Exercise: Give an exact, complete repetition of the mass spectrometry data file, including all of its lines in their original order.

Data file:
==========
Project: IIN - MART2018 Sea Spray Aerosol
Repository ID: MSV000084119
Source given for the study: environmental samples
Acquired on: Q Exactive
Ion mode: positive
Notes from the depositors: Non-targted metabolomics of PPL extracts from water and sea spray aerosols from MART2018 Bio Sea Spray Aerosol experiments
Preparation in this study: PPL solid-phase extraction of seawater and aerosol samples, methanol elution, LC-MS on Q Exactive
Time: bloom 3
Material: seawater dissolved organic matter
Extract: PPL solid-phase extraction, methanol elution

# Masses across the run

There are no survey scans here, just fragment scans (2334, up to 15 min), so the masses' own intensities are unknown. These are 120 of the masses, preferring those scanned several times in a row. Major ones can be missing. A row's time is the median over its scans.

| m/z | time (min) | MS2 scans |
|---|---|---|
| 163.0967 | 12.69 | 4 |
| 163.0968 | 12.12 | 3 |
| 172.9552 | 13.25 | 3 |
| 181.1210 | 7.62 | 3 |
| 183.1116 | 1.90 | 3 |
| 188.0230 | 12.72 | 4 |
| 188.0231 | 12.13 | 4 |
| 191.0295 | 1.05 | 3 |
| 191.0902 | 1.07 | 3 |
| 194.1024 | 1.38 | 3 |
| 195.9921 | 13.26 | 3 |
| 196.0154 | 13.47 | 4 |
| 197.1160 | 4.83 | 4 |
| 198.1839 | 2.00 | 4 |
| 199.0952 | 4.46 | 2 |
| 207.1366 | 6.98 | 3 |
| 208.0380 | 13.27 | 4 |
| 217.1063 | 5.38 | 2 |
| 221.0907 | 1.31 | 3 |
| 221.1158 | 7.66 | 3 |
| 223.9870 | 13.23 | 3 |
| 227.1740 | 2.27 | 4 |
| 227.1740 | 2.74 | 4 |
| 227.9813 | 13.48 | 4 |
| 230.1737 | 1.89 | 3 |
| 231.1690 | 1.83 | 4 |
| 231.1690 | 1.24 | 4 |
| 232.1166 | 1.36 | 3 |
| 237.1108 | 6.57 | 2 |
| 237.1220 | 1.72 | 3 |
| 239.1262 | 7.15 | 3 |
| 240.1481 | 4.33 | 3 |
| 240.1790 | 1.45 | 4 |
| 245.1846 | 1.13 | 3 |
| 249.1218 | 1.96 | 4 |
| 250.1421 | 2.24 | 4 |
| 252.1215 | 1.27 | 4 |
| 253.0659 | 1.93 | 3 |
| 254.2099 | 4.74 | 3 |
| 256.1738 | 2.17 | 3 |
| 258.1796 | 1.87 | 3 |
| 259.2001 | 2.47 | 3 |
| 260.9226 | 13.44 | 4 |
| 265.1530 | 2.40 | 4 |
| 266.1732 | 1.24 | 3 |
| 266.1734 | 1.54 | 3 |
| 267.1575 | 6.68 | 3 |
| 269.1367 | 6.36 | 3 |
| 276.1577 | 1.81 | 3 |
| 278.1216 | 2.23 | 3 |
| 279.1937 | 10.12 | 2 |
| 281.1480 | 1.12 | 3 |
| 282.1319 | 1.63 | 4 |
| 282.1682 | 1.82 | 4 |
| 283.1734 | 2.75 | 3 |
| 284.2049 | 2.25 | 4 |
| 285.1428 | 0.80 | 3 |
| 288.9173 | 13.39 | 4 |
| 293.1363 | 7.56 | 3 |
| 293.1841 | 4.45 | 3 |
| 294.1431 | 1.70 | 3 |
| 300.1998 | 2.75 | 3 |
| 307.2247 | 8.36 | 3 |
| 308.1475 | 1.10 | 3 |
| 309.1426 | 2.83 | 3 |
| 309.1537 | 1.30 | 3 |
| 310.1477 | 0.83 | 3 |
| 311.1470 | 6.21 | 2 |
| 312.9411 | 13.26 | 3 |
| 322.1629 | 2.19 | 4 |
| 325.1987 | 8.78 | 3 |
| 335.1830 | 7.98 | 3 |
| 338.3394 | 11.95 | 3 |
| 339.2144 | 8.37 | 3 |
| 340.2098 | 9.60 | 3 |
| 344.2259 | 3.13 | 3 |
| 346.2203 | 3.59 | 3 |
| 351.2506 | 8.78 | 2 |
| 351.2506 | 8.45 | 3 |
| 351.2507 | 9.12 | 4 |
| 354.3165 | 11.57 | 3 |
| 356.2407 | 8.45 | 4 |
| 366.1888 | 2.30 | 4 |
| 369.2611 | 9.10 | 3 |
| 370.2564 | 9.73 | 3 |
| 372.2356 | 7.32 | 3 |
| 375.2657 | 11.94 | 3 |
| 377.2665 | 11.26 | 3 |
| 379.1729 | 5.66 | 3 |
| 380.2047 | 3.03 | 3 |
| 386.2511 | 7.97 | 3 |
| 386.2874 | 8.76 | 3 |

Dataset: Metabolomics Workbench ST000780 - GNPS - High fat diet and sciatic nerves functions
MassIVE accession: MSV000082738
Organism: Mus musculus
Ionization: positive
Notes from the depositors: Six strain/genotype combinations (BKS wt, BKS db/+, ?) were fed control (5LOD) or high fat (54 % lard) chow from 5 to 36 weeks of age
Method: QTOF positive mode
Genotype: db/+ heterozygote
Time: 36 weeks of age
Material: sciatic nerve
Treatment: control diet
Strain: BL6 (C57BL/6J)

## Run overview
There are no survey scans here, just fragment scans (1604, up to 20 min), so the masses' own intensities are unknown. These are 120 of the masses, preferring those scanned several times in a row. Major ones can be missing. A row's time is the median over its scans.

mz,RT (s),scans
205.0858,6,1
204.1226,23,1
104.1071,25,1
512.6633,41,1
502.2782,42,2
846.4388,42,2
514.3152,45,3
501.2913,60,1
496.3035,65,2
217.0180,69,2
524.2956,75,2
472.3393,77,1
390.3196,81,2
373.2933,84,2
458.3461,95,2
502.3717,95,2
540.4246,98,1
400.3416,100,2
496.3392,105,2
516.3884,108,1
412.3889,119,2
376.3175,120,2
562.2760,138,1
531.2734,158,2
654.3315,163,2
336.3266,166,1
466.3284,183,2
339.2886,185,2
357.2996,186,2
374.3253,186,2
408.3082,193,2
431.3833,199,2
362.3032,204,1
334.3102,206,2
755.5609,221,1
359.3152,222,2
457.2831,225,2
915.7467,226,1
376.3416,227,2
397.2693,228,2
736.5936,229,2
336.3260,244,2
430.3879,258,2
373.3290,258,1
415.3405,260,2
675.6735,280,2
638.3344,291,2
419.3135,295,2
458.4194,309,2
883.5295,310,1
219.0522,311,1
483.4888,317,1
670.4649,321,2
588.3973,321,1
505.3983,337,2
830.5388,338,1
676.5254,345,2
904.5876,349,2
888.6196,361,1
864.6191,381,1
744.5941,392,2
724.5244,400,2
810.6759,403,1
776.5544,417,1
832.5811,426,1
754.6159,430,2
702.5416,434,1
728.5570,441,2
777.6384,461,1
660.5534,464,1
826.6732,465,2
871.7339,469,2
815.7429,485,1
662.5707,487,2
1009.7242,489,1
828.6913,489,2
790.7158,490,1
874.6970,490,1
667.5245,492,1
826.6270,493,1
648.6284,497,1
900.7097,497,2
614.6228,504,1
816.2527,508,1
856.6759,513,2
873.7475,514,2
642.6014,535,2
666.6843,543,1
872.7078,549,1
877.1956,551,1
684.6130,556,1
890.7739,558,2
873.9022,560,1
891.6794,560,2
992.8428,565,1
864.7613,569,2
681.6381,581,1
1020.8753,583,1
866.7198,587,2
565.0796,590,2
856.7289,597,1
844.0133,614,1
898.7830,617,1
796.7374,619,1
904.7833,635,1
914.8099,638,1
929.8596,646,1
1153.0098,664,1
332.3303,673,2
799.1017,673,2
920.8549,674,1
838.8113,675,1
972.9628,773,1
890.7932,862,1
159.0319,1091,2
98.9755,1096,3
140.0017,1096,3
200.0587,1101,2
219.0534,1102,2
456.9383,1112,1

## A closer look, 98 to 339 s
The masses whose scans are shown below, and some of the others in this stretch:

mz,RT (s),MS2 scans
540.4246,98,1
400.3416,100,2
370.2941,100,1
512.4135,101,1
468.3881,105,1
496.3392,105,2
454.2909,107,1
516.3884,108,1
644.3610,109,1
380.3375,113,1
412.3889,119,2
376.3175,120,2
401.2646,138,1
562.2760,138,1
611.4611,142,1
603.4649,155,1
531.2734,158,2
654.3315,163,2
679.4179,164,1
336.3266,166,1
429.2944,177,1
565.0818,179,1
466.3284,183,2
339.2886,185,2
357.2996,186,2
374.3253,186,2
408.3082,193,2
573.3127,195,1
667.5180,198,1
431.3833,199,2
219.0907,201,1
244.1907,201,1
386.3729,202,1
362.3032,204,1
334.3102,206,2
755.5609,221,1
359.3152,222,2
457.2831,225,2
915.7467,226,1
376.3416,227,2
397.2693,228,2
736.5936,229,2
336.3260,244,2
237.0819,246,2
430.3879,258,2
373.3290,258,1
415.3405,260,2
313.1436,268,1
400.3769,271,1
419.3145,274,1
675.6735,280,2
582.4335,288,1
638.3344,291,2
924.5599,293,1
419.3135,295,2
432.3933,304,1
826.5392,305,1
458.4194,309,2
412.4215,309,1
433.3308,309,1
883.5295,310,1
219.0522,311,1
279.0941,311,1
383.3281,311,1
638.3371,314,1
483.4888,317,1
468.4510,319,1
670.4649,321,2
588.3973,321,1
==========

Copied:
Project: IIN - MART2018 Sea Spray Aerosol
Repository ID: MSV000084119
Source given for the study: environmental samples
Acquired on: Q Exactive
Ion mode: positive
Notes from the depositors: Non-targted metabolomics of PPL extracts from water and sea spray aerosols from MART2018 Bio Sea Spray Aerosol experiments
Preparation in this study: PPL solid-phase extraction of seawater and aerosol samples, methanol elution, LC-MS on Q Exactive
Time: bloom 3
Material: seawater dissolved organic matter
Extract: PPL solid-phase extraction, methanol elution

# Masses across the run

There are no survey scans here, just fragment scans (2334, up to 15 min), so the masses' own intensities are unknown. These are 120 of the masses, preferring those scanned several times in a row. Major ones can be missing. A row's time is the median over its scans.

| m/z | time (min) | MS2 scans |
|---|---|---|
| 163.0967 | 12.69 | 4 |
| 163.0968 | 12.12 | 3 |
| 172.9552 | 13.25 | 3 |
| 181.1210 | 7.62 | 3 |
| 183.1116 | 1.90 | 3 |
| 188.0230 | 12.72 | 4 |
| 188.0231 | 12.13 | 4 |
| 191.0295 | 1.05 | 3 |
| 191.0902 | 1.07 | 3 |
| 194.1024 | 1.38 | 3 |
| 195.9921 | 13.26 | 3 |
| 196.0154 | 13.47 | 4 |
| 197.1160 | 4.83 | 4 |
| 198.1839 | 2.00 | 4 |
| 199.0952 | 4.46 | 2 |
| 207.1366 | 6.98 | 3 |
| 208.0380 | 13.27 | 4 |
| 217.1063 | 5.38 | 2 |
| 221.0907 | 1.31 | 3 |
| 221.1158 | 7.66 | 3 |
| 223.9870 | 13.23 | 3 |
| 227.1740 | 2.27 | 4 |
| 227.1740 | 2.74 | 4 |
| 227.9813 | 13.48 | 4 |
| 230.1737 | 1.89 | 3 |
| 231.1690 | 1.83 | 4 |
| 231.1690 | 1.24 | 4 |
| 232.1166 | 1.36 | 3 |
| 237.1108 | 6.57 | 2 |
| 237.1220 | 1.72 | 3 |
| 239.1262 | 7.15 | 3 |
| 240.1481 | 4.33 | 3 |
| 240.1790 | 1.45 | 4 |
| 245.1846 | 1.13 | 3 |
| 249.1218 | 1.96 | 4 |
| 250.1421 | 2.24 | 4 |
| 252.1215 | 1.27 | 4 |
| 253.0659 | 1.93 | 3 |
| 254.2099 | 4.74 | 3 |
| 256.1738 | 2.17 | 3 |
| 258.1796 | 1.87 | 3 |
| 259.2001 | 2.47 | 3 |
| 260.9226 | 13.44 | 4 |
| 265.1530 | 2.40 | 4 |
| 266.1732 | 1.24 | 3 |
| 266.1734 | 1.54 | 3 |
| 267.1575 | 6.68 | 3 |
| 269.1367 | 6.36 | 3 |
| 276.1577 | 1.81 | 3 |
| 278.1216 | 2.23 | 3 |
| 279.1937 | 10.12 | 2 |
| 281.1480 | 1.12 | 3 |
| 282.1319 | 1.63 | 4 |
| 282.1682 | 1.82 | 4 |
| 283.1734 | 2.75 | 3 |
| 284.2049 | 2.25 | 4 |
| 285.1428 | 0.80 | 3 |
| 288.9173 | 13.39 | 4 |
| 293.1363 | 7.56 | 3 |
| 293.1841 | 4.45 | 3 |
| 294.1431 | 1.70 | 3 |
| 300.1998 | 2.75 | 3 |
| 307.2247 | 8.36 | 3 |
| 308.1475 | 1.10 | 3 |
| 309.1426 | 2.83 | 3 |
| 309.1537 | 1.30 | 3 |
| 310.1477 | 0.83 | 3 |
| 311.1470 | 6.21 | 2 |
| 312.9411 | 13.26 | 3 |
| 322.1629 | 2.19 | 4 |
| 325.1987 | 8.78 | 3 |
| 335.1830 | 7.98 | 3 |
| 338.3394 | 11.95 | 3 |
| 339.2144 | 8.37 | 3 |
| 340.2098 | 9.60 | 3 |
| 344.2259 | 3.13 | 3 |
| 346.2203 | 3.59 | 3 |
| 351.2506 | 8.78 | 2 |
| 351.2506 | 8.45 | 3 |
| 351.2507 | 9.12 | 4 |
| 354.3165 | 11.57 | 3 |
| 356.2407 | 8.45 | 4 |
| 366.1888 | 2.30 | 4 |
| 369.2611 | 9.10 | 3 |
| 370.2564 | 9.73 | 3 |
| 372.2356 | 7.32 | 3 |
| 375.2657 | 11.94 | 3 |
| 377.2665 | 11.26 | 3 |
| 379.1729 | 5.66 | 3 |
| 380.2047 | 3.03 | 3 |
| 386.2511 | 7.97 | 3 |
| 386.2874 | 8.76 | 3 |

Dataset: Metabolomics Workbench ST000780 - GNPS - High fat diet and sciatic nerves functions
MassIVE accession: MSV000082738
Organism: Mus musculus
Ionization: positive
Notes from the depositors: Six strain/genotype combinations (BKS wt, BKS db/+, ?) were fed control (5LOD) or high fat (54 % lard) chow from 5 to 36 weeks of age
Method: QTOF positive mode
Genotype: db/+ heterozygote
Time: 36 weeks of age
Material: sciatic nerve
Treatment: control diet
Strain: BL6 (C57BL/6J)

## Run overview
There are no survey scans here, just fragment scans (1604, up to 20 min), so the masses' own intensities are unknown. These are 120 of the masses, preferring those scanned several times in a row. Major ones can be missing. A row's time is the median over its scans.

mz,RT (s),scans
205.0858,6,1
204.1226,23,1
104.1071,25,1
512.6633,41,1
502.2782,42,2
846.4388,42,2
514.3152,45,3
501.2913,60,1
496.3035,65,2
217.0180,69,2
524.2956,75,2
472.3393,77,1
390.3196,81,2
373.2933,84,2
458.3461,95,2
502.3717,95,2
540.4246,98,1
400.3416,100,2
496.3392,105,2
516.3884,108,1
412.3889,119,2
376.3175,120,2
562.2760,138,1
531.2734,158,2
654.3315,163,2
336.3266,166,1
466.3284,183,2
339.2886,185,2
357.2996,186,2
374.3253,186,2
408.3082,193,2
431.3833,199,2
362.3032,204,1
334.3102,206,2
755.5609,221,1
359.3152,222,2
457.2831,225,2
915.7467,226,1
376.3416,227,2
397.2693,228,2
736.5936,229,2
336.3260,244,2
430.3879,258,2
373.3290,258,1
415.3405,260,2
675.6735,280,2
638.3344,291,2
419.3135,295,2
458.4194,309,2
883.5295,310,1
219.0522,311,1
483.4888,317,1
670.4649,321,2
588.3973,321,1
505.3983,337,2
830.5388,338,1
676.5254,345,2
904.5876,349,2
888.6196,361,1
864.6191,381,1
744.5941,392,2
724.5244,400,2
810.6759,403,1
776.5544,417,1
832.5811,426,1
754.6159,430,2
702.5416,434,1
728.5570,441,2
777.6384,461,1
660.5534,464,1
826.6732,465,2
871.7339,469,2
815.7429,485,1
662.5707,487,2
1009.7242,489,1
828.6913,489,2
790.7158,490,1
874.6970,490,1
667.5245,492,1
826.6270,493,1
648.6284,497,1
900.7097,497,2
614.6228,504,1
816.2527,508,1
856.6759,513,2
873.7475,514,2
642.6014,535,2
666.6843,543,1
872.7078,549,1
877.1956,551,1
684.6130,556,1
890.7739,558,2
873.9022,560,1
891.6794,560,2
992.8428,565,1
864.7613,569,2
681.6381,581,1
1020.8753,583,1
866.7198,587,2
565.0796,590,2
856.7289,597,1
844.0133,614,1
898.7830,617,1
796.7374,619,1
904.7833,635,1
914.8099,638,1
929.8596,646,1
1153.0098,664,1
332.3303,673,2
799.1017,673,2
920.8549,674,1
838.8113,675,1
972.9628,773,1
890.7932,862,1
159.0319,1091,2
98.9755,1096,3
140.0017,1096,3
200.0587,1101,2
219.0534,1102,2
456.9383,1112,1

## A closer look, 98 to 339 s
The masses whose scans are shown below, and some of the others in this stretch:

mz,RT (s),MS2 scans
540.4246,98,1
400.3416,100,2
370.2941,100,1
512.4135,101,1
468.3881,105,1
496.3392,105,2
454.2909,107,1
516.3884,108,1
644.3610,109,1
380.3375,113,1
412.3889,119,2
376.3175,120,2
401.2646,138,1
562.2760,138,1
611.4611,142,1
603.4649,155,1
531.2734,158,2
654.3315,163,2
679.4179,164,1
336.3266,166,1
429.2944,177,1
565.0818,179,1
466.3284,183,2
339.2886,185,2
357.2996,186,2
374.3253,186,2
408.3082,193,2
573.3127,195,1
667.5180,198,1
431.3833,199,2
219.0907,201,1
244.1907,201,1
386.3729,202,1
362.3032,204,1
334.3102,206,2
755.5609,221,1
359.3152,222,2
457.2831,225,2
915.7467,226,1
376.3416,227,2
397.2693,228,2
736.5936,229,2
336.3260,244,2
237.0819,246,2
430.3879,258,2
373.3290,258,1
415.3405,260,2
313.1436,268,1
400.3769,271,1
419.3145,274,1
675.6735,280,2
582.4335,288,1
638.3344,291,2
924.5599,293,1
419.3135,295,2
432.3933,304,1
826.5392,305,1
458.4194,309,2
412.4215,309,1
433.3308,309,1
883.5295,310,1
219.0522,311,1
279.0941,311,1
383.3281,311,1
638.3371,314,1
483.4888,317,1
468.4510,319,1
670.4649,321,2
588.3973,321,1